The business benefits of mobility

Because every dollar spent in manufacturing is tied to a return on investment, it’s crucial to map mobility capabilities to business needs and benefits.

Ultimately, factory wireless solutions enable essential business benefits like less downtime, fewer line stoppages, improved worker efficiency, increased cycle time and higher OEE, which means better productivity, availability, and quality.

The Cisco Factory wireless platform includes our products, services, partners and solution implementation plans. Together, all of these components provide what’s necessary for customers to deploy and scale their wireless capabilities.

A manufacturing plant is like a living organism – requiring care and feeding in all areas. Every organism must be part of a connected ecosystem, sensing and sharing information across all parts to ensure not just survival, but growth as well.

While we wouldn’t attach a Fitbit to a piece of manufacturing equipment, we will deploy wireless and mobility capabilities in our factories to monitor and connect our equipment, resulting in operational benefits with improved cost, quality, and delivery.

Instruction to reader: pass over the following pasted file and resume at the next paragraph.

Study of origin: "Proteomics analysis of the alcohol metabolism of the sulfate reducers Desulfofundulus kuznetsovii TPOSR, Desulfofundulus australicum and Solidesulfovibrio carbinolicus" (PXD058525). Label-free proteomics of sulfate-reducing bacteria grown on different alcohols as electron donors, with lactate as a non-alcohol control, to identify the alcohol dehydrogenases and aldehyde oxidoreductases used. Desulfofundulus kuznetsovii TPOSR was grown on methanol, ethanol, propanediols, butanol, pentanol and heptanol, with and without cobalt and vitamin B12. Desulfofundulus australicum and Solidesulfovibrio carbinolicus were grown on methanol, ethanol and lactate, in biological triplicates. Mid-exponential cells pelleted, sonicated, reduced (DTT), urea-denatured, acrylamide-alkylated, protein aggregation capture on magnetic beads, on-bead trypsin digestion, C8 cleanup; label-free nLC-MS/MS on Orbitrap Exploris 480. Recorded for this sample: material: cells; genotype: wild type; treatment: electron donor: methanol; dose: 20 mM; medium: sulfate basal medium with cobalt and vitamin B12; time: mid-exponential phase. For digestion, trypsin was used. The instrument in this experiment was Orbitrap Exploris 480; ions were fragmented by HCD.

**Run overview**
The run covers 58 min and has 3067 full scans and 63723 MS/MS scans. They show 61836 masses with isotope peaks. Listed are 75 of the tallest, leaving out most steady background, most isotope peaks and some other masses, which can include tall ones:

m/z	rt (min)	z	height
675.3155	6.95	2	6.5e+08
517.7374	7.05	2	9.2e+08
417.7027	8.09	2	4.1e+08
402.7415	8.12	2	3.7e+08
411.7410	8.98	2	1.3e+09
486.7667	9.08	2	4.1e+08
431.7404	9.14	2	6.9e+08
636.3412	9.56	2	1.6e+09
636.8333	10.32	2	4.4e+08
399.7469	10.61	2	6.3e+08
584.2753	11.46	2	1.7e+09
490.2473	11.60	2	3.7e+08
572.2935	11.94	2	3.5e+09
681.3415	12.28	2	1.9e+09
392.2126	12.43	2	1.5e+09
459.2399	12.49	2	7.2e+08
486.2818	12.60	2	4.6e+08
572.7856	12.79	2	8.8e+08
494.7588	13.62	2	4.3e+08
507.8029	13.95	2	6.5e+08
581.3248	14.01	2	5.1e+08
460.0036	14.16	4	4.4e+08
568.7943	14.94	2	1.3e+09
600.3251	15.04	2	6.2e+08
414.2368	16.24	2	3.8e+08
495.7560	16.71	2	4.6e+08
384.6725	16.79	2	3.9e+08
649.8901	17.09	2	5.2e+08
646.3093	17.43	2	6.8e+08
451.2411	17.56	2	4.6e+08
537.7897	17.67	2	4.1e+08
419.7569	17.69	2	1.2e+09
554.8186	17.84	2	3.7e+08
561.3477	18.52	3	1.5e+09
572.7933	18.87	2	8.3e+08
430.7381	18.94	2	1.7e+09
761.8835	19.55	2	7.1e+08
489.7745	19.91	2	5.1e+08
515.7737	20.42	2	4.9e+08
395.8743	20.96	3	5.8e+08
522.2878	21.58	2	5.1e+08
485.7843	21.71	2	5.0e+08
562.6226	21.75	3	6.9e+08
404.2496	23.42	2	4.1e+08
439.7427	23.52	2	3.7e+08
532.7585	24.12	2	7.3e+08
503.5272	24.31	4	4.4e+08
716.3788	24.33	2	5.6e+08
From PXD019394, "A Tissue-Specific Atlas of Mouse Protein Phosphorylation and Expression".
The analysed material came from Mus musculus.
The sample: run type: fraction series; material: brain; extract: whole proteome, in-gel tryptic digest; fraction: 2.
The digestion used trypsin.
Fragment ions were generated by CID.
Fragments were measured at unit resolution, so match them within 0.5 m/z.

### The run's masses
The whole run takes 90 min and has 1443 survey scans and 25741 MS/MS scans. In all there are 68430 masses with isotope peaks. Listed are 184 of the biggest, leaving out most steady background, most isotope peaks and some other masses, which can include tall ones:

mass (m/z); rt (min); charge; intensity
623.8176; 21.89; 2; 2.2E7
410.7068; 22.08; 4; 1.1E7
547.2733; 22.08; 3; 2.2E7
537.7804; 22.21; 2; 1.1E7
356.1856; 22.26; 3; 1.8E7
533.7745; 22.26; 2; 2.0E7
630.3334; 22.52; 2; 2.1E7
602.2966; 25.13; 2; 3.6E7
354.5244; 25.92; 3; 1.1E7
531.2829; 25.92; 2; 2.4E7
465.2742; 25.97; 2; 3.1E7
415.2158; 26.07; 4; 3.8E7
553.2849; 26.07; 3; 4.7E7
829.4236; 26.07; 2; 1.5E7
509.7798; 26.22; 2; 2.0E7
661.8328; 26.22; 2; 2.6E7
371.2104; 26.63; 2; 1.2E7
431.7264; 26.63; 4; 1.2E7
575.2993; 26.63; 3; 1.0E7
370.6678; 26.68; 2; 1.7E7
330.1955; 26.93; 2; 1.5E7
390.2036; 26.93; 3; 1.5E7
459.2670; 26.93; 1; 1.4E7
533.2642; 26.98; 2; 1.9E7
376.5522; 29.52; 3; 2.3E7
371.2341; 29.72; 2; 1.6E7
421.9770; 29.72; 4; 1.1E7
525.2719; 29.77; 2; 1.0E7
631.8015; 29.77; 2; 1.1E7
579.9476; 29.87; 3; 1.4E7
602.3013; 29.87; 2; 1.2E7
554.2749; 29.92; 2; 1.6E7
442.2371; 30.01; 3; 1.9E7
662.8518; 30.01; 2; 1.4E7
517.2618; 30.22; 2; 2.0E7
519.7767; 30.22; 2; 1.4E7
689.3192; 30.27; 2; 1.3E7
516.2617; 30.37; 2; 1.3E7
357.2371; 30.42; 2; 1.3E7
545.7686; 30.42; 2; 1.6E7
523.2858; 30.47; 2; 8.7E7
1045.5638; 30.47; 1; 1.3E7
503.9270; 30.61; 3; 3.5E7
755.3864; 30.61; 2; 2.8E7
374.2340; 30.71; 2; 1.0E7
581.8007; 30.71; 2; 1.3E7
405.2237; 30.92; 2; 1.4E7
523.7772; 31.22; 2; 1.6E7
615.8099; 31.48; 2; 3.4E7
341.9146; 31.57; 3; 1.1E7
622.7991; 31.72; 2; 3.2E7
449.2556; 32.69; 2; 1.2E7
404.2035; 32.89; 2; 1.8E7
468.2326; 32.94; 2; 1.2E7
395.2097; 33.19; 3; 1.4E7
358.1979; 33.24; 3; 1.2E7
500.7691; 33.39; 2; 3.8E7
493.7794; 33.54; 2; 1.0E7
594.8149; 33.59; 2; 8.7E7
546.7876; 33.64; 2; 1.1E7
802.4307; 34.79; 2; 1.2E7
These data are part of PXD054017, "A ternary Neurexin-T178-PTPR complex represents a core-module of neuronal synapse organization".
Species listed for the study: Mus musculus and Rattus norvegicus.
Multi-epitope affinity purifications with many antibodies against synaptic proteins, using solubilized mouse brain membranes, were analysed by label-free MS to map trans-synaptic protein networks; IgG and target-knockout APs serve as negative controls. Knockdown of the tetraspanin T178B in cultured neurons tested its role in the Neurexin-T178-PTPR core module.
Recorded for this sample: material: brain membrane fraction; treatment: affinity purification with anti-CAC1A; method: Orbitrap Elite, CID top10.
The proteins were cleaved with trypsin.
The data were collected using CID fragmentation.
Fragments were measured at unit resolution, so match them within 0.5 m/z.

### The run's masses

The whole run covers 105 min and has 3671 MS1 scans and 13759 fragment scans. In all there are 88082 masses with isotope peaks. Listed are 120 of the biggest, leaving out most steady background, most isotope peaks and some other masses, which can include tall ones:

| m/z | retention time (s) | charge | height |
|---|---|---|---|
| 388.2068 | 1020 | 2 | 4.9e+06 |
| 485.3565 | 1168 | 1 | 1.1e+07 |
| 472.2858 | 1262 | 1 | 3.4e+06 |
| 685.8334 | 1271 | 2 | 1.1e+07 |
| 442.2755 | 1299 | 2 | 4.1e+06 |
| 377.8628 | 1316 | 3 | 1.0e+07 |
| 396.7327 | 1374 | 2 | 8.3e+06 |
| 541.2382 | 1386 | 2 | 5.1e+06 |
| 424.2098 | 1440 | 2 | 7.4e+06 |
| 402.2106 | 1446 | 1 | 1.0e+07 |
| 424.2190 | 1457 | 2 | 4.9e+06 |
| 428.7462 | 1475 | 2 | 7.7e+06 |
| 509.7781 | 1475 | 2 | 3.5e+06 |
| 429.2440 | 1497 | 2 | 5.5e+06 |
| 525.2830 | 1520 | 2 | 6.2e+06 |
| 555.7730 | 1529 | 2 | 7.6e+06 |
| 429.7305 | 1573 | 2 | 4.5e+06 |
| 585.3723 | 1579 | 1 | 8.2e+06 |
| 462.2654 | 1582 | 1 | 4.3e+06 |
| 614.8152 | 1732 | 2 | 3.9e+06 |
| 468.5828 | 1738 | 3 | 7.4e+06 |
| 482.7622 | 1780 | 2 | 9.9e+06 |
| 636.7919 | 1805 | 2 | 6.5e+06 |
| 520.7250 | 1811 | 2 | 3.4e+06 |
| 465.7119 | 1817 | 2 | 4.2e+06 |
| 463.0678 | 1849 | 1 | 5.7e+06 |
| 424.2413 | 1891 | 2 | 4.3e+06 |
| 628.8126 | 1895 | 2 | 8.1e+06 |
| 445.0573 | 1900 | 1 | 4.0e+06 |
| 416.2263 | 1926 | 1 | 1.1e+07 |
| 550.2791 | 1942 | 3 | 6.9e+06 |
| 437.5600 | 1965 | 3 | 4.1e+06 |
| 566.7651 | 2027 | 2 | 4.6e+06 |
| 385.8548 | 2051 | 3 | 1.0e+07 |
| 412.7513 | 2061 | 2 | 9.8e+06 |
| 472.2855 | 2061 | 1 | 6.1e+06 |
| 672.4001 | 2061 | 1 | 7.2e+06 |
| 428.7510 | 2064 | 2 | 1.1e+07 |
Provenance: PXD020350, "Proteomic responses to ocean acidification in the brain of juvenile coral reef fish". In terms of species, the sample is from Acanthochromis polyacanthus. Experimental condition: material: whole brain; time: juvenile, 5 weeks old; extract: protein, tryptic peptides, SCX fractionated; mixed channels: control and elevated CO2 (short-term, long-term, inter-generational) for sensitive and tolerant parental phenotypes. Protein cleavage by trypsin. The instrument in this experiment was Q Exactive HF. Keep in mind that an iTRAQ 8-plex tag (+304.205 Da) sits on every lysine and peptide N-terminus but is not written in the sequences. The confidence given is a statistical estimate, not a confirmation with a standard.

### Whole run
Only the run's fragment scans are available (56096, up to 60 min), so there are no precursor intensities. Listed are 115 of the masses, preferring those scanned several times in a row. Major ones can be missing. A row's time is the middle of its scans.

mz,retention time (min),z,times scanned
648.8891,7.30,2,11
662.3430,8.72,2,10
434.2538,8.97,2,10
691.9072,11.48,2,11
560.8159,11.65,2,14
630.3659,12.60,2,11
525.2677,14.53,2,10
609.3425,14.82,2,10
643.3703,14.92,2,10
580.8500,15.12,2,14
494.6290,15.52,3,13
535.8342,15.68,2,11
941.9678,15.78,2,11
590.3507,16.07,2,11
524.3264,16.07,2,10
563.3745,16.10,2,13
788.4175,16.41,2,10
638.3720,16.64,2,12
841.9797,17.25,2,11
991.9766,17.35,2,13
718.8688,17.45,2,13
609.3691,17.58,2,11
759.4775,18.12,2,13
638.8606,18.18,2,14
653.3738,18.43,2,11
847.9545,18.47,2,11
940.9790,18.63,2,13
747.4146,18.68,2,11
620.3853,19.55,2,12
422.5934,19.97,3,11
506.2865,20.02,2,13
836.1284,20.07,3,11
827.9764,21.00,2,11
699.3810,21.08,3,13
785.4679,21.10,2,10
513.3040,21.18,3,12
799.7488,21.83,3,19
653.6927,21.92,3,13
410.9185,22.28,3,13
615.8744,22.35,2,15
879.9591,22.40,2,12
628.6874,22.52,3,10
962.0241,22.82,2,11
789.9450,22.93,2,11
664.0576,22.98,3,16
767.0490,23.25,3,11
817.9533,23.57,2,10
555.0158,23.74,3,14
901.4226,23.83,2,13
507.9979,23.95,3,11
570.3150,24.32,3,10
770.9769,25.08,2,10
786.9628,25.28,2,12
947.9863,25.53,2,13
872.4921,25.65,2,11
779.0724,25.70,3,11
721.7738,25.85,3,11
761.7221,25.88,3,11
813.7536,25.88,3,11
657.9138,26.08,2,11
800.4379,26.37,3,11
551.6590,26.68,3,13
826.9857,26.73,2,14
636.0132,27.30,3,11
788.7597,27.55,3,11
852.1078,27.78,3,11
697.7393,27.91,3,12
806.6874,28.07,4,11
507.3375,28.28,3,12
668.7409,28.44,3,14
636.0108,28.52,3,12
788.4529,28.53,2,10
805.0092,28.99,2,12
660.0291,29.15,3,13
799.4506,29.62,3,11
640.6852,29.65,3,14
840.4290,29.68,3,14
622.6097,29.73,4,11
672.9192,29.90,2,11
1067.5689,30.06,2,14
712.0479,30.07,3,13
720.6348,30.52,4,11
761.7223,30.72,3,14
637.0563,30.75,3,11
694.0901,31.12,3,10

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3 Comments

  1. Great article! The Fitbit analogy really makes you think "Why are this not being done everywhere?"

  2. Nice article Neil. Well written. I like the Fitbit analogy, with factories getting that same kind of data, then leveraging that same type of real-time feedback into tuning the system for higher efficiency, and effectiveness.

  3. It would be great if the IoT devices can communicate and indicate its issue, based on predefined parameters. Actionable insight is great, but the next step is the intelligent exchange on the device and let the device determine what it needs, i.e. additional lubricant or sensing vibration and determining where it is coming from. I do agree that shift to mobility is way forward.